I Want To Be Published There – Target Marketing

There are a lot of markets for writers out there. One of the best skills to have to be successful in making it into most of them is fitting into what they want. I’m sure some people see this as selling out, but it’s not. Mostly, target marketing is knowing the publication you’re getting into. Following theme, or word count limits, is part of being a professional when you approach these publications. With magazines, it’s especially important.

Target marketing doesn’t mean that you have to lose yourself or style; it means your tailoring your uniqueness in a way that will get you into the publication you want. Be creative and show them something they’ll be inspired to publish, while playing by their rules. Believe me…this is harder than it sounds and takes skill.

Magazines and ezines state in their guidelines that you should check out a couple back issues to get a feel for what they like (tone, type of stories/articles, etc.) before you submit. This saves them and you time if what you wrote doesn’t fit – you in submitting, and them in reading and selecting submissions. Some mags/ezines also have theme lists (this is especially true for children’s mags). These theme lists help the mags/ezines put out the content they want and it helps you have a better chance of getting published with them, because it’s like a secret inside hint of what they’re actually looking for.

Themed anthologies are also along the same lines. Usually there’s a short list of things they don’t want, and a description of what they do want. There are also other things to pay attention to, like word count limits. These have more leeway then mags/ezines, because usually they’re looking for a variety of stories on the same theme and will sometimes look at stories that don’t fit into the word count limits. Usually when I’m editing an antho, if you think outside the box and make your story very original, you stand a better chance of securing a place in the pages.

Genres are a bit more tricky…because you can mix them and still have a good chance. The only complicated part is when you write something and you aren’t exactly sure it fits into any genre (been there, done that!).

The downsides to writing for a specific theme or genre is that if you don’t place your story/book/article with them, you might have a hard time finding another market for it (dealing with this right now myself). But, at the end of the day, it’s mostly about the luck of the draw with the editors – they all like different things. Writing to their specifications, though, increases your chances all around.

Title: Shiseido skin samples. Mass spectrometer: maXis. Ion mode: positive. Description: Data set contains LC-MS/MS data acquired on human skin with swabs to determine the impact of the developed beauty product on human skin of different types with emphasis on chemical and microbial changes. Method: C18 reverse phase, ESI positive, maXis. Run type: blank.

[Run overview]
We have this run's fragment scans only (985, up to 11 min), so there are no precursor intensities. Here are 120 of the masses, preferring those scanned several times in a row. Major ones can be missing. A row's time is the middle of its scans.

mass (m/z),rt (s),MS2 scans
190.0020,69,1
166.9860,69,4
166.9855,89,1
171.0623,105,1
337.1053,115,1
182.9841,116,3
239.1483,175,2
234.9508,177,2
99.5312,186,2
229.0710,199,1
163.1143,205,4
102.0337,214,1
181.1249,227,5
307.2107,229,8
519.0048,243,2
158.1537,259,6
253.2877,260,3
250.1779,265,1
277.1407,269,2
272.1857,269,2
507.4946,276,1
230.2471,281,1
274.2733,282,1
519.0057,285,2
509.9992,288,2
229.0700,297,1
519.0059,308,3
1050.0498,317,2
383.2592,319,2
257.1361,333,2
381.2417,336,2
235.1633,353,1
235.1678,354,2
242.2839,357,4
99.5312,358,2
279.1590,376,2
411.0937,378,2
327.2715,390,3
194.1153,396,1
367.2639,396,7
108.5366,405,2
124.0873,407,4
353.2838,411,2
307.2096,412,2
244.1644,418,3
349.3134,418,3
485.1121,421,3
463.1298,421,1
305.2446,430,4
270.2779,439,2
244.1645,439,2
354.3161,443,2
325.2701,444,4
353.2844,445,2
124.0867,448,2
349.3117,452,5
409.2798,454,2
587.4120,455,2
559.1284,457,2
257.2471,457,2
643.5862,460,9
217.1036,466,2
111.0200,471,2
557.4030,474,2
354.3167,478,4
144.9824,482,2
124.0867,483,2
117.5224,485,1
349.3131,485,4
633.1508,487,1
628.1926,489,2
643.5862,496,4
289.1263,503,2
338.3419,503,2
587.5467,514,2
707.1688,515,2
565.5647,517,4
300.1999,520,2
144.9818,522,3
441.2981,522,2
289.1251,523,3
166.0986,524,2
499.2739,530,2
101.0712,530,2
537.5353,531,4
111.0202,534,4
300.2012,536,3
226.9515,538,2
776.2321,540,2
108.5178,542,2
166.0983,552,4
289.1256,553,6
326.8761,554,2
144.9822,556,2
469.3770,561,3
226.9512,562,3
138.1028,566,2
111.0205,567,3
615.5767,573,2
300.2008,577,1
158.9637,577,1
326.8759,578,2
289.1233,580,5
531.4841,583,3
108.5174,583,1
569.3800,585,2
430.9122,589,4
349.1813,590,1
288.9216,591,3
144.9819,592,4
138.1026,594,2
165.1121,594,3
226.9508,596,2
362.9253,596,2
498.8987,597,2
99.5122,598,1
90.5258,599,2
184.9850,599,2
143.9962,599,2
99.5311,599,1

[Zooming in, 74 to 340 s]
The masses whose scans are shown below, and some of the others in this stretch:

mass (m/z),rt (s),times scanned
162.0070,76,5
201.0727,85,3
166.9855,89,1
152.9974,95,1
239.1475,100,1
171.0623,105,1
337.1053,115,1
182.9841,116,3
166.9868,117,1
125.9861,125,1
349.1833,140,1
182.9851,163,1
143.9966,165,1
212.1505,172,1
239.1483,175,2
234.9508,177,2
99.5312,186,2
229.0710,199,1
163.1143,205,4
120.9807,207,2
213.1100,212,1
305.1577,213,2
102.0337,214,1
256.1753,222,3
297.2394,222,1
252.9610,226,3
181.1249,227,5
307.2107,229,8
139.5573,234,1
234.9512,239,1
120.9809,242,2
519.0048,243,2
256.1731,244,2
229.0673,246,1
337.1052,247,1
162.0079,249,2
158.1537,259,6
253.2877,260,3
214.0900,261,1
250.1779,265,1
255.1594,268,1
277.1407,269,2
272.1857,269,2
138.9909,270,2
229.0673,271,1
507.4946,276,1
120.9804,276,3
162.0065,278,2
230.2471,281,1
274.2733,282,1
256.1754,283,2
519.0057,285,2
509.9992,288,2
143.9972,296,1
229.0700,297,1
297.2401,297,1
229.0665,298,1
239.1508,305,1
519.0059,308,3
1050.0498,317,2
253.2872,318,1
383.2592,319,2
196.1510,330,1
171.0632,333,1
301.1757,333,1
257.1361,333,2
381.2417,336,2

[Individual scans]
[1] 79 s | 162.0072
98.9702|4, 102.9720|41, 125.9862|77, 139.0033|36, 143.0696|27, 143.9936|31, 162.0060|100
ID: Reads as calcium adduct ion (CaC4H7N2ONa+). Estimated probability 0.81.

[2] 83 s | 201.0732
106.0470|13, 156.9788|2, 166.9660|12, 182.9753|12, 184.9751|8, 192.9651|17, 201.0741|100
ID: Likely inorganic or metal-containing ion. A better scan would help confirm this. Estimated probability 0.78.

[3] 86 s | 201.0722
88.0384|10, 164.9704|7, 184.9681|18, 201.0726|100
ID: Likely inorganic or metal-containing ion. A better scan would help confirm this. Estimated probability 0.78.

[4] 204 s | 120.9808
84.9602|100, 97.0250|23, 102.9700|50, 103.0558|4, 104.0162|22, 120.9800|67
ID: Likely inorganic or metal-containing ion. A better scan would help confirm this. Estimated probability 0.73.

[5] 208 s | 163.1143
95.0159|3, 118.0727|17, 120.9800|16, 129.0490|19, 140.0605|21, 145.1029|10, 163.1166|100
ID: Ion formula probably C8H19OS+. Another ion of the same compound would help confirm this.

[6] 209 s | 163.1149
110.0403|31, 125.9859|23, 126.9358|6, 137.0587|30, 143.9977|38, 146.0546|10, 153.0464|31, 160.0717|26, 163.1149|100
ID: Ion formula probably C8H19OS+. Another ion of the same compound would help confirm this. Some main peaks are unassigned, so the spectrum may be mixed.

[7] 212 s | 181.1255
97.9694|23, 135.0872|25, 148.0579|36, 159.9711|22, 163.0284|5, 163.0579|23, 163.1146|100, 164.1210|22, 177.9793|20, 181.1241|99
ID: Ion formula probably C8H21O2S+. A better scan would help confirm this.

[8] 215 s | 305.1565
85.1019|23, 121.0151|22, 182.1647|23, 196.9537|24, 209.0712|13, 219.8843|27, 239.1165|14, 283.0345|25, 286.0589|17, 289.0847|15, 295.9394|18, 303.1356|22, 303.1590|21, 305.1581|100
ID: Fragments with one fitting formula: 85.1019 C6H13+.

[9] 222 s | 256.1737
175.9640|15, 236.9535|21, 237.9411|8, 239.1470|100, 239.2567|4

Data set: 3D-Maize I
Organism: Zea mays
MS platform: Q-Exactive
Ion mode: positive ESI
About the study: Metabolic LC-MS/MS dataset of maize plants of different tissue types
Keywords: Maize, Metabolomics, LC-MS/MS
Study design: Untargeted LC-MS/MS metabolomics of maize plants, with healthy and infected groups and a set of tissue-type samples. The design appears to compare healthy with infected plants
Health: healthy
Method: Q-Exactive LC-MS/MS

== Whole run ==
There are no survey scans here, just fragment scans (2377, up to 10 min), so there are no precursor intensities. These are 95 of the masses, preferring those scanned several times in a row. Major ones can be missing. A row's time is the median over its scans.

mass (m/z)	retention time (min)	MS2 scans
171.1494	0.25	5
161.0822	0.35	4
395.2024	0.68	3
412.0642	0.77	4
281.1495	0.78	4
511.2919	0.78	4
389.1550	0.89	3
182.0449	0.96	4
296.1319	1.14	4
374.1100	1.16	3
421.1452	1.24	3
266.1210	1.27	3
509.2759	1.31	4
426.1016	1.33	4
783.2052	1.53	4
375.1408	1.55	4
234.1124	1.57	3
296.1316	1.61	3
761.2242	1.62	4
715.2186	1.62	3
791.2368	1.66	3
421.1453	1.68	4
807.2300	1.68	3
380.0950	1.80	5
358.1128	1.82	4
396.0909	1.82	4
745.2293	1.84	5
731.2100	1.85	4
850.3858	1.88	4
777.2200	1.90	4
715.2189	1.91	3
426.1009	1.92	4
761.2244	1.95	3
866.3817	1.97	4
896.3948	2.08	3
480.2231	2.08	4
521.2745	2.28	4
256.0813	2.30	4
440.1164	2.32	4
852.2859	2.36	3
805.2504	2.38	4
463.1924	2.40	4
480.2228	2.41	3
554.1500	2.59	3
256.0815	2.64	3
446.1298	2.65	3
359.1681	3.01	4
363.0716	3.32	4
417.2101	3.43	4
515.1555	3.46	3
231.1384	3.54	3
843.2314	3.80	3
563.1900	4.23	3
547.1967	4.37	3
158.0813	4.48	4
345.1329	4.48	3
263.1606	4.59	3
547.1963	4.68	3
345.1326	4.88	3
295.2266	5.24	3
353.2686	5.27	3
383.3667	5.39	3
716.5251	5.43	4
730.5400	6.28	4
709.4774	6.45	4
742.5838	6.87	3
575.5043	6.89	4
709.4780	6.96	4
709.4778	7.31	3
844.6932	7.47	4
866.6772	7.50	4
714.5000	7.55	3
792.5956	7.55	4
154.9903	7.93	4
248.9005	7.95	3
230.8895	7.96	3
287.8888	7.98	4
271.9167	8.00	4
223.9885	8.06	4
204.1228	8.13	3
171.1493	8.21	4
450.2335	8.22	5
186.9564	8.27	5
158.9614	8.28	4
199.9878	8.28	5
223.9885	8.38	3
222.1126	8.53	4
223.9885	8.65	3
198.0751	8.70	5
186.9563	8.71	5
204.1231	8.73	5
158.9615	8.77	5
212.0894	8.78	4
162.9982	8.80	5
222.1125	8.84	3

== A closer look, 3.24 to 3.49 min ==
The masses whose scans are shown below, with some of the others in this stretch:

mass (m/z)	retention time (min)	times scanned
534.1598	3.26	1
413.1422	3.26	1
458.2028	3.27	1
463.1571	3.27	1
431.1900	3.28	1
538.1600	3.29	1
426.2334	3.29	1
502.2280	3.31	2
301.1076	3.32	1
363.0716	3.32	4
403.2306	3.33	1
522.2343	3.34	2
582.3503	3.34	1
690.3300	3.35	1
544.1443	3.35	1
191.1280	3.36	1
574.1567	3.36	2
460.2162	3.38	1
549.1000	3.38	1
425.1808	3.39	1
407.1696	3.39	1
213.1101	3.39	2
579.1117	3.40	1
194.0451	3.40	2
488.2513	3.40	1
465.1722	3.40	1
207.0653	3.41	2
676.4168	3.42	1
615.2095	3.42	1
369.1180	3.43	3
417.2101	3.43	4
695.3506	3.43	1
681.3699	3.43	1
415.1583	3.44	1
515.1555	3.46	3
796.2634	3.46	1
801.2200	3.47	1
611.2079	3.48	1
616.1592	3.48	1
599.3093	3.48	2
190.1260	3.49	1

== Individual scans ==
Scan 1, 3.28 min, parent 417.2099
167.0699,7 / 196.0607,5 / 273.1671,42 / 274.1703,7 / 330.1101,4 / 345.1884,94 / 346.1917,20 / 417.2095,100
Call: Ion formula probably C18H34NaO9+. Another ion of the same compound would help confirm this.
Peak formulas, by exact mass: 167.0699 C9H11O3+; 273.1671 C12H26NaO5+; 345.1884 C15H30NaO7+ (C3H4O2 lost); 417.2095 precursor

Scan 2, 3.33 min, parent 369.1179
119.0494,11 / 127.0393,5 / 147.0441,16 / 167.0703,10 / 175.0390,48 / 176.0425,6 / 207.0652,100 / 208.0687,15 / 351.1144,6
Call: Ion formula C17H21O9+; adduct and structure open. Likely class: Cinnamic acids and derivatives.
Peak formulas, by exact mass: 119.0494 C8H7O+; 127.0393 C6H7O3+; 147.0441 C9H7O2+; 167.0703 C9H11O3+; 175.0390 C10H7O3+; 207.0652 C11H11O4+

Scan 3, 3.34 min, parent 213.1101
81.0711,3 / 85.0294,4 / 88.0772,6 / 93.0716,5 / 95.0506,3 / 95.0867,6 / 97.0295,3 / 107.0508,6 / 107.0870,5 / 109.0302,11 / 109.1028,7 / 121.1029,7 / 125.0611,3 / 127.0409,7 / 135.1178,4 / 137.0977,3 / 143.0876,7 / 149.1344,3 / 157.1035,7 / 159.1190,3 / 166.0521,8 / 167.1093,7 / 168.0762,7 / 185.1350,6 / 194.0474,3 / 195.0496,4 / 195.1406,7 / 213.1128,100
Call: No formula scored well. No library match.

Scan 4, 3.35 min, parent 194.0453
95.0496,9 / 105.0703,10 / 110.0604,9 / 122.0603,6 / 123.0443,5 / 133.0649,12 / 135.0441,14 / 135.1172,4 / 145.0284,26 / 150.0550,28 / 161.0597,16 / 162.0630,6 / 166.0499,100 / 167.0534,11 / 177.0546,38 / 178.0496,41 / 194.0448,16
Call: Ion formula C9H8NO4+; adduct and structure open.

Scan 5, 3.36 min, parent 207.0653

Again, I have to stress how important it is to follow the guidelines for any press/publication. When you go over the word limit, or under, or don’t even bother to follow the theme…it makes you look VERY unprofessional. Professionals don’t want to work with unprofessionals. That’s just how it works.

Basically, if you want to have a better chance with mags/ezines/anthos you’re going to have to learn to tailor your content and length to fit. Always, always, always try to be as original as possible – it gives you a better chance of an acceptance. Just do it in a way that will be usable by the publication/market you submit to. It’s so disappointing for everyone – you and the editor – when the piece is perfect, but the tone or parameters are wrong. If you’re lucky, you’ll find an editor who is willing to work with you if changes are needed, but this doesn’t happen often.

A good place to search for markets by theme and word length is: duotrope.com

There you can search by something you already have written by looking for a specific genre or word count. You can also do searches by pay scale. If you sign up for their newsletter, you will get lists of new market calls and what they’re looking for.

There are also books that you can buy or borrow from your local library that are full of market listings. Not everyone is online you know!

Search the markets, find a place to fit, and get published! I wish you all the best of success!

 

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©Rebecca Besser, 2012. All rights reserved.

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